Friday, April 3, 2009

I don't get it

So, everyone is up in arms about Time Warner declaring tiered broadband pricing in Austin, Texas. Apparently.

Some interesting facts:

1) In Australia, pretty much every single ISP charges this way. I had to re-read the press release a couple times to make sure I wasn't missing anything.

2) Nobody cares, because it makes sense - you get what you pay for.

3) The mainstream companies give you jack shit bandwidth per month. The lesser known companies give much more. Some of those companies give good service, others don't.

4) The better companies don't charge you for going over the limit, they just reduce your bandwidth for the rest of the month (with the option to buy more in small increments). Scott claimed that $1 per GB is 'ridiculously punitive'. Excuse me while I Lol. How is paying 33 cents per episode of a torrented TV show more than you can afford? God, some people will whine about anything.

5) Many downloads are un-metered. I'm with "Internode" in Australia, and as long as the Internode servers are available for Steam to use, my hefty Steam downloads are not metered at all. Many companies also feature "off-peak" downloads, where if you download after midnight it doesn't count (i.e. you set your download manager to go after a certain time).

So, worried about other companies following Time Warner's example? Well, they will. And some of them will be dicks who charge $40 a month for a 2 GB download limit, while others won't and will undercut the market. Shop around.

When I read Scott say "the end of the Internet as a content delivery system", all I could think of was "the sky is falling". This guy needs to harden up just a little bit.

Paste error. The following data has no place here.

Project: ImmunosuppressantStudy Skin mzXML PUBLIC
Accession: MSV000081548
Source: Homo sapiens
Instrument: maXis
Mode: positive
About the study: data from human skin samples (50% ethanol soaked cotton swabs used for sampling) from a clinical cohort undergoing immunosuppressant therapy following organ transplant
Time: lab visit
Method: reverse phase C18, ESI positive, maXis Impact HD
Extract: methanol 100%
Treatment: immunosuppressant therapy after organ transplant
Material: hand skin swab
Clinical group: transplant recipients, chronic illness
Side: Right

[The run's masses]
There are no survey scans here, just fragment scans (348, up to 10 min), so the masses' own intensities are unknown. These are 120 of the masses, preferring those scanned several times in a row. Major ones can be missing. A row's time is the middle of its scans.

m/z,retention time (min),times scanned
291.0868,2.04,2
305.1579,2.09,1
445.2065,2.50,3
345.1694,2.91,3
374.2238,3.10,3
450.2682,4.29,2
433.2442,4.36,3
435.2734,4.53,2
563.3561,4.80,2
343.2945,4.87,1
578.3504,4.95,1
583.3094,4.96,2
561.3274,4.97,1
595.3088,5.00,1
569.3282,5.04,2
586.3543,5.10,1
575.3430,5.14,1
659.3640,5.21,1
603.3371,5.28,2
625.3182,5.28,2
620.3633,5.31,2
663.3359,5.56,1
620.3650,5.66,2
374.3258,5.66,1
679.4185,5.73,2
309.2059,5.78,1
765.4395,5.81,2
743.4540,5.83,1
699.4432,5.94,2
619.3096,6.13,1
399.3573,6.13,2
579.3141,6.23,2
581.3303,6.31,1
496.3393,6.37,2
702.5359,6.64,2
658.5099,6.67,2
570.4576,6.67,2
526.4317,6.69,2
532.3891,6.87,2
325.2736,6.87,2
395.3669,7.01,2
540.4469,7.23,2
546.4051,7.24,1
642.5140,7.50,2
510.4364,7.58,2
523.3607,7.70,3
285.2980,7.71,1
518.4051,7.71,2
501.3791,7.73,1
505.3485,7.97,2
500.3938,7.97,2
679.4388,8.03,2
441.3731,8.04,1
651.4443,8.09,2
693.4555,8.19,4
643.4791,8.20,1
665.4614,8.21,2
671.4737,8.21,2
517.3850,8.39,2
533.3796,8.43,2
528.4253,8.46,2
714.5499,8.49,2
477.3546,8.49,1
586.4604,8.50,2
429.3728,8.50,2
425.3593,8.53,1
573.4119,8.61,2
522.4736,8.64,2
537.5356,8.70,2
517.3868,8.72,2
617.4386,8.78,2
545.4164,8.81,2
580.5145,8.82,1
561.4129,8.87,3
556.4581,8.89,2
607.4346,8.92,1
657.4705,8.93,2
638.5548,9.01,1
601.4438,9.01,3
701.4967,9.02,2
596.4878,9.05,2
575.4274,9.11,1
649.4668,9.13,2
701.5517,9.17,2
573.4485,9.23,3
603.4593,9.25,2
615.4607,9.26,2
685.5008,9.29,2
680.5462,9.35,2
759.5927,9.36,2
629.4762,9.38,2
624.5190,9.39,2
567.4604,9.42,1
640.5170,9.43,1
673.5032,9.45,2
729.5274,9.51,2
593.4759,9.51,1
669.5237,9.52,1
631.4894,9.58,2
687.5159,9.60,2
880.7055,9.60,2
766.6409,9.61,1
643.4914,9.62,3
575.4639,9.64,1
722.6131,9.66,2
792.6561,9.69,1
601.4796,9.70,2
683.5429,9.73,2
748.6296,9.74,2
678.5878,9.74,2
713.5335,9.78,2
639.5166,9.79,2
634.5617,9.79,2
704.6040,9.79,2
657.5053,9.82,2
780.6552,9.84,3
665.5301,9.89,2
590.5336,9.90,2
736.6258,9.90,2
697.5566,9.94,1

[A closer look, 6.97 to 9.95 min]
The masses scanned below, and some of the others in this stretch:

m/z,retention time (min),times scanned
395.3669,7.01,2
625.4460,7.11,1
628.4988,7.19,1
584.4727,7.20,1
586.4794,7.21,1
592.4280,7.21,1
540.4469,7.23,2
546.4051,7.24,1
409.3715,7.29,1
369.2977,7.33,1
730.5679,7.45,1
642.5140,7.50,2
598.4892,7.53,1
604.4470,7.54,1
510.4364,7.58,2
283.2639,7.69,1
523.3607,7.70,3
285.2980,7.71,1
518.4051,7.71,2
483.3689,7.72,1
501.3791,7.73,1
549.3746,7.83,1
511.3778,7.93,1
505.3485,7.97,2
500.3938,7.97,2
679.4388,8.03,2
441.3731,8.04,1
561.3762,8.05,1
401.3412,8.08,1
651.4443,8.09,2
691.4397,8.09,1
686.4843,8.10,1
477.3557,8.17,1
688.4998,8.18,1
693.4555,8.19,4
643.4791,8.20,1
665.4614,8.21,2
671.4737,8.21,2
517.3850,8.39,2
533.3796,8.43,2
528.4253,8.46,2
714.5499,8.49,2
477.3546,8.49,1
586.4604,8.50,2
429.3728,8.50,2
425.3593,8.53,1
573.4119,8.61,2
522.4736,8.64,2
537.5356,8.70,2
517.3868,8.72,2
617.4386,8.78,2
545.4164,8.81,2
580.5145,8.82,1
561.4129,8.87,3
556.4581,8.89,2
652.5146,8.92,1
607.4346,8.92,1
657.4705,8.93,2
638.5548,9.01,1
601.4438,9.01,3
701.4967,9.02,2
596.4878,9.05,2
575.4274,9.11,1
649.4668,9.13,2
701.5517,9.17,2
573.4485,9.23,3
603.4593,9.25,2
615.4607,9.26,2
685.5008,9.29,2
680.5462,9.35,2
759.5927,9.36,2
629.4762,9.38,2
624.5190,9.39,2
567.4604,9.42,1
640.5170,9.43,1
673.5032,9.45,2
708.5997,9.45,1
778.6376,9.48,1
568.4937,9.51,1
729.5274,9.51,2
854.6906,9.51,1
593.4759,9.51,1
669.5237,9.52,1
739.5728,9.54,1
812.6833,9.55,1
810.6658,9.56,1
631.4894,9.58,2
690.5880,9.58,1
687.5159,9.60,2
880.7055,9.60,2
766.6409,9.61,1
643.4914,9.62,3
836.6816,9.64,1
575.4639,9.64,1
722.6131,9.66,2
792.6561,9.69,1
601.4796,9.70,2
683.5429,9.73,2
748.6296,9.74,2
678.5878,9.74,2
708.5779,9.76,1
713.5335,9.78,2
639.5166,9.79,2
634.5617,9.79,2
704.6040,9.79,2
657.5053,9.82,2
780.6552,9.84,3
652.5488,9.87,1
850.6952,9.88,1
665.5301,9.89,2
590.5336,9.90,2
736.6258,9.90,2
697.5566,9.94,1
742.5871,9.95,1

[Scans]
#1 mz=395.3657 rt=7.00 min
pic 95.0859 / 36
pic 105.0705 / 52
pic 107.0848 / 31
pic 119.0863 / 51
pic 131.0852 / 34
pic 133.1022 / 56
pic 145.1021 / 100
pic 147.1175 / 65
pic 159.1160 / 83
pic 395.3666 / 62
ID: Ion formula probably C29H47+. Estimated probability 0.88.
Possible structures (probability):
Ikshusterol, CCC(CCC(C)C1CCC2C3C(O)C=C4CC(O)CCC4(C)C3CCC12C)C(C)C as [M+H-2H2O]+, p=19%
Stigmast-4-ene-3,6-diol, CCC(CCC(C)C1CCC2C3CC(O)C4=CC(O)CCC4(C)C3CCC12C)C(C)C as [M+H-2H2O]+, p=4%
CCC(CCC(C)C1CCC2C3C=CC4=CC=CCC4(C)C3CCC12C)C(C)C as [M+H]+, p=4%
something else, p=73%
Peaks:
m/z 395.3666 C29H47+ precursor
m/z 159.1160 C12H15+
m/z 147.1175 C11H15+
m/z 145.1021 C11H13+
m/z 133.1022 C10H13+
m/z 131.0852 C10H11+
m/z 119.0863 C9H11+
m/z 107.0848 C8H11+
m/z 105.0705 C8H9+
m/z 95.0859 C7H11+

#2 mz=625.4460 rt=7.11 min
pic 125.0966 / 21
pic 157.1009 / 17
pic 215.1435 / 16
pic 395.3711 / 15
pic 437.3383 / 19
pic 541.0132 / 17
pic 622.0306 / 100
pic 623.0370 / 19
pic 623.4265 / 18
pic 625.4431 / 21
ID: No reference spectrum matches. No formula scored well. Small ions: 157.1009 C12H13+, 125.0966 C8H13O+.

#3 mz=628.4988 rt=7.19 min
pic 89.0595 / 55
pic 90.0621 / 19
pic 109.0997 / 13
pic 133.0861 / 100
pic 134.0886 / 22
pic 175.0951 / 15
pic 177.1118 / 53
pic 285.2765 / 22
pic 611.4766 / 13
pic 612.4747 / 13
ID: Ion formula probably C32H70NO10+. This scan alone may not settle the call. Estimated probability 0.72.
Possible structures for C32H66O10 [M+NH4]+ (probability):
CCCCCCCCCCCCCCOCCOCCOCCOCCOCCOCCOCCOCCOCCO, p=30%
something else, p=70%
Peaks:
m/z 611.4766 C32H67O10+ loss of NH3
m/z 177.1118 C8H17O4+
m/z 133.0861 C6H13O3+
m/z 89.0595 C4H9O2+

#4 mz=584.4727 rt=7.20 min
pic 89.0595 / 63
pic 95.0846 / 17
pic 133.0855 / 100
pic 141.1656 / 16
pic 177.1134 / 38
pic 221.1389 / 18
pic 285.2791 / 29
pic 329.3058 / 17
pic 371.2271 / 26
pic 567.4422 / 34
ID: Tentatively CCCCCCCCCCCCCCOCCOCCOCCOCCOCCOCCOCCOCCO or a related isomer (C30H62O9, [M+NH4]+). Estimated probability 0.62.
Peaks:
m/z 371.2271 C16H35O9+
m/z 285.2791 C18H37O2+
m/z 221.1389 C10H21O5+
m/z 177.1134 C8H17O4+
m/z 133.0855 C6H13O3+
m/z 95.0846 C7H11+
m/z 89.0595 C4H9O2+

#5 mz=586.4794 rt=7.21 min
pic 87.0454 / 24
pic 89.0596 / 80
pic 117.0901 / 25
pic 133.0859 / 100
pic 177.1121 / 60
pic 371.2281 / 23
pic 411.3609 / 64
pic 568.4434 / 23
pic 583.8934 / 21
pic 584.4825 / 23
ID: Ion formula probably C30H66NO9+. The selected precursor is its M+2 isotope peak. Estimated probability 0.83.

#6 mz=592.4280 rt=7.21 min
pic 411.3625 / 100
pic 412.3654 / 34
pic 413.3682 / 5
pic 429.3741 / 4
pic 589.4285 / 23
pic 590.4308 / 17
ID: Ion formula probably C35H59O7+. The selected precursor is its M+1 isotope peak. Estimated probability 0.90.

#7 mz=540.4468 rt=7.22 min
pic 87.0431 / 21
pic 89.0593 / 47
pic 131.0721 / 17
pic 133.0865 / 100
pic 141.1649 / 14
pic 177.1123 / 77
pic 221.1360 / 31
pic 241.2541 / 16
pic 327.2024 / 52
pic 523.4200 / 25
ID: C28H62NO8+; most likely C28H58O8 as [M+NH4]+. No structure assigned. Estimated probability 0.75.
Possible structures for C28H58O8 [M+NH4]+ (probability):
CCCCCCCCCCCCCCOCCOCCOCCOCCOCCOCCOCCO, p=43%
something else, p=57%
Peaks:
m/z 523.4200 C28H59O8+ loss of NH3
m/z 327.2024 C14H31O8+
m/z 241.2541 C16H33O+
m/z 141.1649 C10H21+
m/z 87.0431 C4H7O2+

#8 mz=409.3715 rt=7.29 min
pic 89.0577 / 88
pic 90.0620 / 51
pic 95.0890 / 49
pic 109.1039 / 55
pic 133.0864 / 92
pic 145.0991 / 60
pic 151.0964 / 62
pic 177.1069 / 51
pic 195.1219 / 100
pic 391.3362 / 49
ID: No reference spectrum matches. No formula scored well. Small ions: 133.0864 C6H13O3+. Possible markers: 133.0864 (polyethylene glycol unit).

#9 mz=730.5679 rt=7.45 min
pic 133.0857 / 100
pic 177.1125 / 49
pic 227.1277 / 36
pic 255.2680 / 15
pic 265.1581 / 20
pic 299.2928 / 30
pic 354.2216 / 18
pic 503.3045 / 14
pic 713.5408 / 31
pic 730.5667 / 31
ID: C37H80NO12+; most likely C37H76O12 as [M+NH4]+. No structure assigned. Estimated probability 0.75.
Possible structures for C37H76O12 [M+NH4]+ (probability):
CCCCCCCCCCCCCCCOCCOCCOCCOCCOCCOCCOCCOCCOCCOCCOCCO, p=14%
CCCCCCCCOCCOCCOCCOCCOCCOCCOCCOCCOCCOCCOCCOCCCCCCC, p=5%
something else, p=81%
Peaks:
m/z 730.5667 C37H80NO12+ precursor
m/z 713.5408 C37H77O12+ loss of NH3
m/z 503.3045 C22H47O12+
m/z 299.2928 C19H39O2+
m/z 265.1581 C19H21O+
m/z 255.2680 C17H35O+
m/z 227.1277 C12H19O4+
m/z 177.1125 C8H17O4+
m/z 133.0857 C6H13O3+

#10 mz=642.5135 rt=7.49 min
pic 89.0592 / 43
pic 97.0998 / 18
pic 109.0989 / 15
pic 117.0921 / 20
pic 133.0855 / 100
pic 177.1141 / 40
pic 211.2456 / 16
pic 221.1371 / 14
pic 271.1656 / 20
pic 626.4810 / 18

_ said...

Couple of responses before I wander off to "harden up" or something. My blog post was written for people in the US (and mostly people in Austin specifically.) So I didn't explain a couple of things that might otherwise confuse overseas readers.

You recommended, based on your market in Australia, that people who are unhappy with this should "shop around". That's not an option. Thanks to deregulation of telecom/cable companies over the past couple of decades, most communities (including most of Austin) have no competition. If you want broadband in Austin, your choices are cablemodem through Time Warner, DSL at 1/4 the speed through the local phone company, or dialup at 1/50 the speed. There is no shopping around involved. While this isn't the case everywhere in the country (yet), and luckily I live in one of the few areas of Austin that *does* have other options, Time Warner is trialing it in the markets they are specifically because for most people affected, their choices will be pay more, or significantly change their internet usage.

$1 per gig is ridiculously punitive because it is nowhere near the going rate for bandwidth ISPs are paying. It isn't an attempt to make up a cost (because that cost does not exist to that degree), it's an attempt to change behavior. Thus - punitive.

While metered internet usage is the norm in Australia and Europe, that shouldn't mean that everyone not currently living under that should just shrug and accept it, any more than you'd accept your cell phone companies suddenly yanking 3G/4G phones simply because "the US market doesn't have them, and they get by just fine".